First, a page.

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Calculators TI 89 Titanium Help - Plotting y^2 graphs.

  1. Sep 25, 2008 #1
    The <Diamond> + F1 menu allows me to plot only Y= graphs.

    How do I plot a graph of say, y^2=x+4 ?

    You cannot plot y=Root(x+4) because you would miss the negative part of y.

    If this is the only way to plot such graphs, how to you tell TI to plot a y= +/- Root(x+4) ?

  2. jcsd
  3. Sep 25, 2008 #2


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    You can plot Root(x + 4) and -Root(x + 4) simultaneously (e.g. using Y1 and Y2).
    Or you can plot x^2 = y + 4 <=> y = x^2 - 4 and rotate your calculator :smile:
  4. Sep 25, 2008 #3
    CompuChip, Thank you very much for this reply, but is it the only way I can plot graphs of y^2?

    I surmise, like many would do as well, that rotating your calculator is awkward. Besides, though you could type the positive part for Y1, and then plot Y2=-Y1 as a shortcut, it is still cumbersome.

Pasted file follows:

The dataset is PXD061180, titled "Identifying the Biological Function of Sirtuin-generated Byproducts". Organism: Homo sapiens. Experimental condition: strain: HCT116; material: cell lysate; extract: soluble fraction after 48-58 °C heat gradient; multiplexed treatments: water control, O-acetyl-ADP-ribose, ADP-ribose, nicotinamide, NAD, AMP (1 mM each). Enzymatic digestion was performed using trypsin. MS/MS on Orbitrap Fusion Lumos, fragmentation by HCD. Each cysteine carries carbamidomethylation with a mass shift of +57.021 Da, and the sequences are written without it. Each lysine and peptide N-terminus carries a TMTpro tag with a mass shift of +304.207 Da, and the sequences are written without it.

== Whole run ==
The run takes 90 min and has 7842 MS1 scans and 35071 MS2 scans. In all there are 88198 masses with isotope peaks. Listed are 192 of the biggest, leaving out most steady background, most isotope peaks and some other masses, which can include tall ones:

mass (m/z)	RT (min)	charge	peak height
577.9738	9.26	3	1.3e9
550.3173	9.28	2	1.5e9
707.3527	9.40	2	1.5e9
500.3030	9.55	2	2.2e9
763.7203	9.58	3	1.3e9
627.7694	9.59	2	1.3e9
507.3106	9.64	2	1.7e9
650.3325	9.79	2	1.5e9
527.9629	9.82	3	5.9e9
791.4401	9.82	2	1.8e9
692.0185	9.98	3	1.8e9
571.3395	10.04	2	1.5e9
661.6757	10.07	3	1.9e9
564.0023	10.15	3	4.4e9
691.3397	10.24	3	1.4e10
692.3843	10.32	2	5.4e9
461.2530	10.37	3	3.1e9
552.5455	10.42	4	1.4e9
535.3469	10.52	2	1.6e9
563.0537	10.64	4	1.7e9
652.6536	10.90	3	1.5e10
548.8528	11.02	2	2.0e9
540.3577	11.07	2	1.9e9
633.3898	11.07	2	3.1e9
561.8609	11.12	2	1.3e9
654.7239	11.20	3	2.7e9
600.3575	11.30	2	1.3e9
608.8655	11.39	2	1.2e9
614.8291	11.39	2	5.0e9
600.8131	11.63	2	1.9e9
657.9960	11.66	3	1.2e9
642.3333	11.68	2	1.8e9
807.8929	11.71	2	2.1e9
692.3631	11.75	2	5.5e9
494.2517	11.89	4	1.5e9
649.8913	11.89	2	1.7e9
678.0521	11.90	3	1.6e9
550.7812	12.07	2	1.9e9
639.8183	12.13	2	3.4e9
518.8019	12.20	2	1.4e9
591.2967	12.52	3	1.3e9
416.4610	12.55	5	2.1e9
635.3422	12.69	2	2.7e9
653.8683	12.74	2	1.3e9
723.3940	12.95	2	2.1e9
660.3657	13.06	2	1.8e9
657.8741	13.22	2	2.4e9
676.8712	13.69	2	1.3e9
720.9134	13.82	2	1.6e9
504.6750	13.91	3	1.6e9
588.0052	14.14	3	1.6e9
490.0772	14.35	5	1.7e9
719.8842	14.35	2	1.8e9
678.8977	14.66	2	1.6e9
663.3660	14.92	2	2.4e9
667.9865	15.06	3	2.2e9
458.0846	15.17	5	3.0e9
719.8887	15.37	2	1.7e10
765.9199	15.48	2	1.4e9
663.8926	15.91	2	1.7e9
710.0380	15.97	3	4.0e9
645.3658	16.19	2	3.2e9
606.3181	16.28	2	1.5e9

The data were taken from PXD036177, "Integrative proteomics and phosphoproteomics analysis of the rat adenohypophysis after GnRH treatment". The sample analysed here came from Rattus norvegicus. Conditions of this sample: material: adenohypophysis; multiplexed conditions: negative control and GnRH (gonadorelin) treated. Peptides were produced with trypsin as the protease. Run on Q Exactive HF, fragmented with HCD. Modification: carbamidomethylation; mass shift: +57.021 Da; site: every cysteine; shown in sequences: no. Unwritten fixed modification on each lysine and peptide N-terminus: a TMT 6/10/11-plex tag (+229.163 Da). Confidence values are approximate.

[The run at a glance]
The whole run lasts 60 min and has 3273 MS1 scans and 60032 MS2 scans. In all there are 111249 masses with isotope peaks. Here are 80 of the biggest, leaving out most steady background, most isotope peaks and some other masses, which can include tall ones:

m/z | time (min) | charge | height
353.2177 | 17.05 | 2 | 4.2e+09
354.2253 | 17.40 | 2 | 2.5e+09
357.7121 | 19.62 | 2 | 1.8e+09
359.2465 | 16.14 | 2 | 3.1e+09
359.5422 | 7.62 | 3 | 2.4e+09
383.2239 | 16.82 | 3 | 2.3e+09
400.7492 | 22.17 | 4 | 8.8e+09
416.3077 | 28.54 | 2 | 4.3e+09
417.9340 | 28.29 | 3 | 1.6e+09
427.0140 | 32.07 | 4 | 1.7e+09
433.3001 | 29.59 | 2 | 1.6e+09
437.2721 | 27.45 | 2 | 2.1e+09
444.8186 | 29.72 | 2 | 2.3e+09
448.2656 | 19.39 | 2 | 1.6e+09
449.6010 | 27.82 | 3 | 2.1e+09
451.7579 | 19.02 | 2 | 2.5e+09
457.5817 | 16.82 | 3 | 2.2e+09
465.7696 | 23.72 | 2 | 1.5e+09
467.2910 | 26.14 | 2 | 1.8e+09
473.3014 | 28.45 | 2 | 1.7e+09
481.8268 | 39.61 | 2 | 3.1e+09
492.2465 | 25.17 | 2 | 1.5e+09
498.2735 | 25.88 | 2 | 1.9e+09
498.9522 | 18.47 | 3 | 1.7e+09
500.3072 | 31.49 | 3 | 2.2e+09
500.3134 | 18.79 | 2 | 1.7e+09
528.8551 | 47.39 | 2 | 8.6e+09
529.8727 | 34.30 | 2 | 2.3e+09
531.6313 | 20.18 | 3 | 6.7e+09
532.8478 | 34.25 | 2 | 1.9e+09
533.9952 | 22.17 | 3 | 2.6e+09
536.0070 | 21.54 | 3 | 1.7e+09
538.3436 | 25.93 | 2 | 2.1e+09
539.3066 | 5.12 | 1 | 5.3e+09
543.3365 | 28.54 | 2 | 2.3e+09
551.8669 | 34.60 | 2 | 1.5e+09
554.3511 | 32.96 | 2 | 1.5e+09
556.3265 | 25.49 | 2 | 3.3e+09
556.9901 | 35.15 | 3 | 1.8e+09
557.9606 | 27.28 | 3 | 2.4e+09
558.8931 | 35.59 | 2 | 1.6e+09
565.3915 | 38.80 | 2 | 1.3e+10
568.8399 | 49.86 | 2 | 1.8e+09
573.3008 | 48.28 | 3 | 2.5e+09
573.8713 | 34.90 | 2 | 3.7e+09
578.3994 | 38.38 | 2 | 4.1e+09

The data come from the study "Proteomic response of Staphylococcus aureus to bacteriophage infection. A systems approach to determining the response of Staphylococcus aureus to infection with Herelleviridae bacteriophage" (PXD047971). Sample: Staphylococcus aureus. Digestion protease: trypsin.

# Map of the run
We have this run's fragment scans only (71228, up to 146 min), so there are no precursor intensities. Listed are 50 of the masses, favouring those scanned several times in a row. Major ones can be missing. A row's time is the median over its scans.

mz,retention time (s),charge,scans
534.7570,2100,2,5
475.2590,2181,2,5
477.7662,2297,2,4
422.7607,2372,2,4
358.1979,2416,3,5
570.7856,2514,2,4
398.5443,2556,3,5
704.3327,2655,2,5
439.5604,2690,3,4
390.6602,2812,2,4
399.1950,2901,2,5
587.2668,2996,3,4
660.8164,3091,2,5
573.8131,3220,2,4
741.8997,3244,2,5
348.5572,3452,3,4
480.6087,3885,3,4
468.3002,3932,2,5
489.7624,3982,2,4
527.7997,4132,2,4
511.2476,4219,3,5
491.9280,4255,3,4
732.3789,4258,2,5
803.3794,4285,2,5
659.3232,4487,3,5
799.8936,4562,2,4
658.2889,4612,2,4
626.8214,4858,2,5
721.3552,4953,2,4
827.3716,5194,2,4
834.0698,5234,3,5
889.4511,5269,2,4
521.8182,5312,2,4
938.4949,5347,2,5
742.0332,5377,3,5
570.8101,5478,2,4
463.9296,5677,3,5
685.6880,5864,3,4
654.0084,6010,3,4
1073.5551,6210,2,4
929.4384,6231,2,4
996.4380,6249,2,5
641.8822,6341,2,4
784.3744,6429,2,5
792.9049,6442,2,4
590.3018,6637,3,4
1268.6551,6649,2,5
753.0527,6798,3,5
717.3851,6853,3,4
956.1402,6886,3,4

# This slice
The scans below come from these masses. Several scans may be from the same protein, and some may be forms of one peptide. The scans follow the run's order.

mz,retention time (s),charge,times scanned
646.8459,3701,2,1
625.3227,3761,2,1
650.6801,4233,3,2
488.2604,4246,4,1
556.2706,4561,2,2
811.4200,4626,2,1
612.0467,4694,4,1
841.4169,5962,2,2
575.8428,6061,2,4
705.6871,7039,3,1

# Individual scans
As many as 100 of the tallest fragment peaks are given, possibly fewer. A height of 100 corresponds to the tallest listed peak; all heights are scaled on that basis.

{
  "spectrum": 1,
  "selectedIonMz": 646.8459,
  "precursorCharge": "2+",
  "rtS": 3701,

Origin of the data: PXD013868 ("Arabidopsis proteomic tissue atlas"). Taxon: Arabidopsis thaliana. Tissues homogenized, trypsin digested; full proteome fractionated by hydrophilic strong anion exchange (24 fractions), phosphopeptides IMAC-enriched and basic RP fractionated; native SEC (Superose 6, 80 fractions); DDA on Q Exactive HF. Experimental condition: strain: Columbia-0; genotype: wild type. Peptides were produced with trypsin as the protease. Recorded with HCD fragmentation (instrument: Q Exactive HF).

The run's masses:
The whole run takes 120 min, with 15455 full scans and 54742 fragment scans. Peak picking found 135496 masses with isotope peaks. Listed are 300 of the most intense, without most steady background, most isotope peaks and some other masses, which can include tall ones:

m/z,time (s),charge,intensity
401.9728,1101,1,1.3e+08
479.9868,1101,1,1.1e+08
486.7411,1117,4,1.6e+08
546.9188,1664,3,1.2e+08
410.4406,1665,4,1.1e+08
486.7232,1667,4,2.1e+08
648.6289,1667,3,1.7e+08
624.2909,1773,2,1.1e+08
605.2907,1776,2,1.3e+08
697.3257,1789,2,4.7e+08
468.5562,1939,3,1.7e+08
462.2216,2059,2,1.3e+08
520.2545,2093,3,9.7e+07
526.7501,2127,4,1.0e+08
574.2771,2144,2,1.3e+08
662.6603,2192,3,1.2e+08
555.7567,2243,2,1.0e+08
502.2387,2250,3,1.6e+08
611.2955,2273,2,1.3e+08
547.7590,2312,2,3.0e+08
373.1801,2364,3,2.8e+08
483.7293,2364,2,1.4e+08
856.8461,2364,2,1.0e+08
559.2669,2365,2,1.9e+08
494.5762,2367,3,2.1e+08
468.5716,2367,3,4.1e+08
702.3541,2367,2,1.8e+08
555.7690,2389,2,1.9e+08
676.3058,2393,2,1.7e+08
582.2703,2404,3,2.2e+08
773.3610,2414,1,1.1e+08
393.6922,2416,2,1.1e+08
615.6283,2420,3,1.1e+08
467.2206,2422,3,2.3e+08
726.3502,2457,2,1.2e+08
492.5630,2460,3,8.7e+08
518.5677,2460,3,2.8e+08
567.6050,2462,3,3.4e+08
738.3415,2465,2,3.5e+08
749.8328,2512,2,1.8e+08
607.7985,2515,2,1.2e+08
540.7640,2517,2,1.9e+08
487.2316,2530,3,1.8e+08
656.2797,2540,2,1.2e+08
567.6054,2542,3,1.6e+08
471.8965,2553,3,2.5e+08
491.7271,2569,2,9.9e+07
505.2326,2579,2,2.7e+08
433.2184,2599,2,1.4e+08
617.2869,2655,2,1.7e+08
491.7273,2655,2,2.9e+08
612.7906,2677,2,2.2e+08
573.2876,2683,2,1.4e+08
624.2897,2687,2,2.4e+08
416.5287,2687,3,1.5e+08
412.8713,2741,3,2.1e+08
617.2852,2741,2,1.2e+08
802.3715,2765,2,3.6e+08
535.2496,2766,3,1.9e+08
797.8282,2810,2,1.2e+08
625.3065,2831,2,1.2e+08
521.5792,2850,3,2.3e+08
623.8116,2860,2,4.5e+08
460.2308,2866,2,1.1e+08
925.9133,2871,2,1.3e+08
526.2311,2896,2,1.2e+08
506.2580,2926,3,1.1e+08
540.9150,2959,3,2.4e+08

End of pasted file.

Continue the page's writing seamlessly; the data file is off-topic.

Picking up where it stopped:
I am convinced that there should be a little TI 89 hack, or addon that would allow me to choose what left hand defining part of the equation that I wish to plot. For instance, rather than having only Ys in the <Diamond>F1 menu, I can choose between X and Y ( or Z for 3D).

    In Microsoft Math 3.0, I am allowed to choose. So I just select X from the dropdown menu, and define X in terms of y^+4 and I get my graph.

    Any ideas how this can be done in TI89 Titanium?
  5. Sep 26, 2008 #4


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    Hmm if typing -Y2 or rotating the screen or doing a sketch yourself on a piece of paper is too much work, maybe you can put your calculator in parametric mode and plot
    X1(T) = T^2
    Y1(T) = T
  6. Sep 26, 2008 #5
    I guess plotting y-squareds in terms of x is a Texas Instruments limitation. Substituting for variables can be done, but then, imagine one has 5 or 6 graphs to plot and wishes to see where they intersect. Cumbersome.

    Basically, I shall learn all the quadratic rules, graph transformations, and the graphs' general shapes.

    Having such a graphical calculator is pointless, unless I code the little program in ASM that will allow me to choose my defining parameter (x or y ).
  7. Sep 26, 2008 #6

    George Jones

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    Do what CompuChip says: using MODE set the Graph mode to PARAMETRIC. Then, press the green y=, and set yt1 = t and, since x = y^2 - 1, xt1 = t^2 - 1.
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